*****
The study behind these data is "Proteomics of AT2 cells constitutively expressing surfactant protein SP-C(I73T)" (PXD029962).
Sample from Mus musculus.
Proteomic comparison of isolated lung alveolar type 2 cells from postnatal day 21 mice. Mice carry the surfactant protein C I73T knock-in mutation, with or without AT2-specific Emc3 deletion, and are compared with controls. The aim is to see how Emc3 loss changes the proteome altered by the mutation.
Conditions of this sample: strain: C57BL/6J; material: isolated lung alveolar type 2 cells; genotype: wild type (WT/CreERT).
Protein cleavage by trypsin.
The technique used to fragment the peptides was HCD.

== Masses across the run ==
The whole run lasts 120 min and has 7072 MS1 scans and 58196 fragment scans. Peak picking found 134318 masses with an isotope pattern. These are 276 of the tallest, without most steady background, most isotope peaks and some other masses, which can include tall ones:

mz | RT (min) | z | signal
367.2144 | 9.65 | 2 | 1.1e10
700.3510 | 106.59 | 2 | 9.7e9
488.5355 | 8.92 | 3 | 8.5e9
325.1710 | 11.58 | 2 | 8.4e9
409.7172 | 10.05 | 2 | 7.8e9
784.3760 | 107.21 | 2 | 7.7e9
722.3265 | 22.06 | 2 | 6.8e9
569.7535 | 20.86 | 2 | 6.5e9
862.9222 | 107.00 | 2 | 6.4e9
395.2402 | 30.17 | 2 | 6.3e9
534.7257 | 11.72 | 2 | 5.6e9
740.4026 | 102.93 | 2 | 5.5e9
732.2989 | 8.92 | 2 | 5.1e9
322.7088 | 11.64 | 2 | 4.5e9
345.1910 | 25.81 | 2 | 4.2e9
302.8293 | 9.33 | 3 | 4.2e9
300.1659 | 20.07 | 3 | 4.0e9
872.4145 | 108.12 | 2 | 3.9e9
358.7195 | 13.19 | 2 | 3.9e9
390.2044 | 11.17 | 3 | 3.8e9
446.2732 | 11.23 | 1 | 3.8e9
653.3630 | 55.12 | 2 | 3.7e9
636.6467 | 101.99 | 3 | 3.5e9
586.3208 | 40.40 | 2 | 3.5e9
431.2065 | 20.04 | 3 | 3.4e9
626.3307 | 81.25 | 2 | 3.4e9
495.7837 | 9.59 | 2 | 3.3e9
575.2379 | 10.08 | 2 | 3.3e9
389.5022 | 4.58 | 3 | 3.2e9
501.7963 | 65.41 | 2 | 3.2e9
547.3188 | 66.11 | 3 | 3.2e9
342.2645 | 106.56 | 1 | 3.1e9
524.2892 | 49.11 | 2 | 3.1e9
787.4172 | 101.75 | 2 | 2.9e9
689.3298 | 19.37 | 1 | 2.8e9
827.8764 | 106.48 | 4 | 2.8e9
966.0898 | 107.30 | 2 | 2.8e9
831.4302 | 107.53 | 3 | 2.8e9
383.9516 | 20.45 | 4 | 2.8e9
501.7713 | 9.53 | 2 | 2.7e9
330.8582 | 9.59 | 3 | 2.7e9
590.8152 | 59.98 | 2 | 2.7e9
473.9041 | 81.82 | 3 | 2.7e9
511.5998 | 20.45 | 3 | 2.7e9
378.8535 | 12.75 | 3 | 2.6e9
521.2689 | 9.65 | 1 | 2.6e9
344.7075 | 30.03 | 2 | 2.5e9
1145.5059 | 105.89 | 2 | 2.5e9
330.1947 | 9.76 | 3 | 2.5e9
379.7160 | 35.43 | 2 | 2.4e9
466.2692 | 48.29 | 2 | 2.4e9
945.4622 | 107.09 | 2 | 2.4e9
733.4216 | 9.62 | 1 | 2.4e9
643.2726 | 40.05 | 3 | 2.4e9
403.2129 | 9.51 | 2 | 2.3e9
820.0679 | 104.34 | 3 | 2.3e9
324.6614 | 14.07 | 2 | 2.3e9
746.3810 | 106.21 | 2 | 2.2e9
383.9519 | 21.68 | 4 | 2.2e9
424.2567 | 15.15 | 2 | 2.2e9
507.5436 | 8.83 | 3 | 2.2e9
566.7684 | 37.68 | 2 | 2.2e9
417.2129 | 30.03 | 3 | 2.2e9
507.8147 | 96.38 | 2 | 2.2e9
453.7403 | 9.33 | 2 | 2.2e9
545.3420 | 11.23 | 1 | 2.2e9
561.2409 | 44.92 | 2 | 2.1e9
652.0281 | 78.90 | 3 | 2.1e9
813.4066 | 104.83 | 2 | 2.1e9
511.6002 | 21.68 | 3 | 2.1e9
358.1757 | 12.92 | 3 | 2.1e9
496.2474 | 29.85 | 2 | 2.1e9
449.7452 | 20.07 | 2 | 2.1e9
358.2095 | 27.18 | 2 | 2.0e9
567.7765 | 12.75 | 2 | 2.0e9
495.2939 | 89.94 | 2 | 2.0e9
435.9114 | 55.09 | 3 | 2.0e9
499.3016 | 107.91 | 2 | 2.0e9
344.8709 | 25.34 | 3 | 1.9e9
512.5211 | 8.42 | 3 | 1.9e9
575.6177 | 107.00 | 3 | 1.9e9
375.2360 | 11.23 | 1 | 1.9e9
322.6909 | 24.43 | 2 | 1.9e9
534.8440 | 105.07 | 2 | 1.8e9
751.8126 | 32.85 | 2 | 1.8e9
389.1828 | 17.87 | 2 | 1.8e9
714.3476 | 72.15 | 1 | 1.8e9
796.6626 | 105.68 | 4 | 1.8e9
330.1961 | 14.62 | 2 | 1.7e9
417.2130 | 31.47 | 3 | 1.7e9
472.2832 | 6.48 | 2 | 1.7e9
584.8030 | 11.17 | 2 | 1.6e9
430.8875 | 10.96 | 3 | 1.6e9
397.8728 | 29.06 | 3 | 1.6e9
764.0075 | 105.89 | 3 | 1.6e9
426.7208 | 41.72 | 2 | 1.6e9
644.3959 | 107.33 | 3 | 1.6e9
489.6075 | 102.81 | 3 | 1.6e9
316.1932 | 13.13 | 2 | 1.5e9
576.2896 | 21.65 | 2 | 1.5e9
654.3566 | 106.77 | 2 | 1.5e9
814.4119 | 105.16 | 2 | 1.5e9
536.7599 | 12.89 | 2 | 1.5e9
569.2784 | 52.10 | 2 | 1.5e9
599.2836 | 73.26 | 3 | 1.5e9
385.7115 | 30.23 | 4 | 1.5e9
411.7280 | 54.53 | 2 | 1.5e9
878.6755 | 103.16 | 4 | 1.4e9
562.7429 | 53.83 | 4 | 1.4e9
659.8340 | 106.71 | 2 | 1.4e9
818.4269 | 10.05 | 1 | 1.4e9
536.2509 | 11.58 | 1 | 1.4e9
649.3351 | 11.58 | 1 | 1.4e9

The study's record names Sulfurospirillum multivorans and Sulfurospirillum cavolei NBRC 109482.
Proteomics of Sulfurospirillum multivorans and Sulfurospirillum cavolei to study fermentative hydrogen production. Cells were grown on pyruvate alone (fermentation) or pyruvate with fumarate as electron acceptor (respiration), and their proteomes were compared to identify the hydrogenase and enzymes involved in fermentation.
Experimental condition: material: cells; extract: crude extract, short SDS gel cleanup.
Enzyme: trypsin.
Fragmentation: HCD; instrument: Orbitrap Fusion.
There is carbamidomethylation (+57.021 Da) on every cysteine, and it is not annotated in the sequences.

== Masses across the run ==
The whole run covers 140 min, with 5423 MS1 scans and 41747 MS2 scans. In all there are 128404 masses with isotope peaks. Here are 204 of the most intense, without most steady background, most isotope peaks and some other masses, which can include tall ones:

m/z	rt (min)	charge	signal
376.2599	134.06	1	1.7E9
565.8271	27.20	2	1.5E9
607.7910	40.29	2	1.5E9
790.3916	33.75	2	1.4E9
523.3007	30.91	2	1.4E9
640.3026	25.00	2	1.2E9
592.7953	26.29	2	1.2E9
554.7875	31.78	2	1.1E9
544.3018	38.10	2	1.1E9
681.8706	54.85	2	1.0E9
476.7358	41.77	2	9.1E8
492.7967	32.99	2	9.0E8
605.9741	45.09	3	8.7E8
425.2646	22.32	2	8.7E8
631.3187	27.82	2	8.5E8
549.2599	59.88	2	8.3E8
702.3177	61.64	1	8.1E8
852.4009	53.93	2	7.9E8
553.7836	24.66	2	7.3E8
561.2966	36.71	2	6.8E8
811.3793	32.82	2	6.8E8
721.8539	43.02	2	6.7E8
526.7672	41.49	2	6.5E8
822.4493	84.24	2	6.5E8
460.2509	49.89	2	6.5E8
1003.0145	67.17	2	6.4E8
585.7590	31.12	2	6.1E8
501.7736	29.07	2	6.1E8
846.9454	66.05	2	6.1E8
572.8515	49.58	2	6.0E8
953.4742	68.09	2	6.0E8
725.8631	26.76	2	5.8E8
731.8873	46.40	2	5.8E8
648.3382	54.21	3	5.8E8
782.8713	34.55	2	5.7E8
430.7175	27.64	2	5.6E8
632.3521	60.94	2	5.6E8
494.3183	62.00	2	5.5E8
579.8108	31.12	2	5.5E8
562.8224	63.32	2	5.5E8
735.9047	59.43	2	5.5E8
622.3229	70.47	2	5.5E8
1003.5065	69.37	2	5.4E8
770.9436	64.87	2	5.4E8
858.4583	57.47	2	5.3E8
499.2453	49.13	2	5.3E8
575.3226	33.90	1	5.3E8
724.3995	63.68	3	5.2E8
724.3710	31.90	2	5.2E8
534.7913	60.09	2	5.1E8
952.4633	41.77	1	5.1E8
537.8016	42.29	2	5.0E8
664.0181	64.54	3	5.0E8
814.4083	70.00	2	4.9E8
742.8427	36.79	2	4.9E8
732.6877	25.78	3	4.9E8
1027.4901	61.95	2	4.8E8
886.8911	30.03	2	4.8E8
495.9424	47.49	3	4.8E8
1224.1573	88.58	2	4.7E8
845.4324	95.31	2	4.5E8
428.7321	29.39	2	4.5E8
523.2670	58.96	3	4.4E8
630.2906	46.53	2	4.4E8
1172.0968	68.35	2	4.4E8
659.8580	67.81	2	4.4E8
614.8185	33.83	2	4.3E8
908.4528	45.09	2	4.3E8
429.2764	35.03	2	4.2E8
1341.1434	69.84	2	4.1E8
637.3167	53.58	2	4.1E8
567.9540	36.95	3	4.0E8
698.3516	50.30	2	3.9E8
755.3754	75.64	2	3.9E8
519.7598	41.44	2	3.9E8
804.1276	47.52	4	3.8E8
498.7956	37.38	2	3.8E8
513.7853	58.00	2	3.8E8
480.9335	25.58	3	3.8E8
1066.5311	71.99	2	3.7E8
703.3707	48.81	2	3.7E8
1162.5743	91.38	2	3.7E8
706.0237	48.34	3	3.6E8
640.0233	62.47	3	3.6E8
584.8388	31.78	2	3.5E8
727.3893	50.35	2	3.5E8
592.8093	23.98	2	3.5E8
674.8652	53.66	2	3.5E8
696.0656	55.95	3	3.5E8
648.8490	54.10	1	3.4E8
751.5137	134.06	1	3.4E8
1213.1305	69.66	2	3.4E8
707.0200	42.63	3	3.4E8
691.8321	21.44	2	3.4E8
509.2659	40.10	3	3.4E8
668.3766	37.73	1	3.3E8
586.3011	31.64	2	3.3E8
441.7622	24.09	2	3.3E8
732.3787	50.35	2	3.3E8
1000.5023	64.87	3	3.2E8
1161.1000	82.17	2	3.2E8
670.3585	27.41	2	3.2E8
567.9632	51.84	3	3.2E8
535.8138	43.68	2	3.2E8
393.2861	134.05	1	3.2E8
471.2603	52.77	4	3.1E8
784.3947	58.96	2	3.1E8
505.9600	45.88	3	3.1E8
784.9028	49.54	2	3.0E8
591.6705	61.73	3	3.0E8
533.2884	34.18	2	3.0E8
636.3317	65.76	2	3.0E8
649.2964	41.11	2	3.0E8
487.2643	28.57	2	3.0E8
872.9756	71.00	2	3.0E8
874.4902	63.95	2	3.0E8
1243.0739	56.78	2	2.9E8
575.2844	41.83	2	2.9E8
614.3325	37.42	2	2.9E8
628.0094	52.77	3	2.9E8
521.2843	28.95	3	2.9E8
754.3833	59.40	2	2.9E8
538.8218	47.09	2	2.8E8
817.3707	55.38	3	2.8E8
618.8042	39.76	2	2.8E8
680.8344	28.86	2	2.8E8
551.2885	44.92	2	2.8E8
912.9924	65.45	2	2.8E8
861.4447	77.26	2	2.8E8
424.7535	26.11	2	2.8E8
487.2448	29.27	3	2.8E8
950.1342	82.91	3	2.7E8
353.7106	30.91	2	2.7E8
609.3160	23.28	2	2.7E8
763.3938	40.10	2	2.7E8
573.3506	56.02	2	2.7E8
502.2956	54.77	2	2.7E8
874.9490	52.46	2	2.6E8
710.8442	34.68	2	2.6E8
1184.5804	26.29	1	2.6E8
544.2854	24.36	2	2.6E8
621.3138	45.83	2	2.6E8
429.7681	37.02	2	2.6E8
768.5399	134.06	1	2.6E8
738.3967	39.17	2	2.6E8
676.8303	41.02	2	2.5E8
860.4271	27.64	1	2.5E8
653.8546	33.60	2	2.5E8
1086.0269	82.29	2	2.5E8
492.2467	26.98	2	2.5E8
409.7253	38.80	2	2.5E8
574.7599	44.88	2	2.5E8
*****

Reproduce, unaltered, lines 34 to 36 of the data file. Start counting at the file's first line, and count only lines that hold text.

431.2065 | 20.04 | 3 | 3.4e9
626.3307 | 81.25 | 2 | 3.4e9
495.7837 | 9.59 | 2 | 3.3e9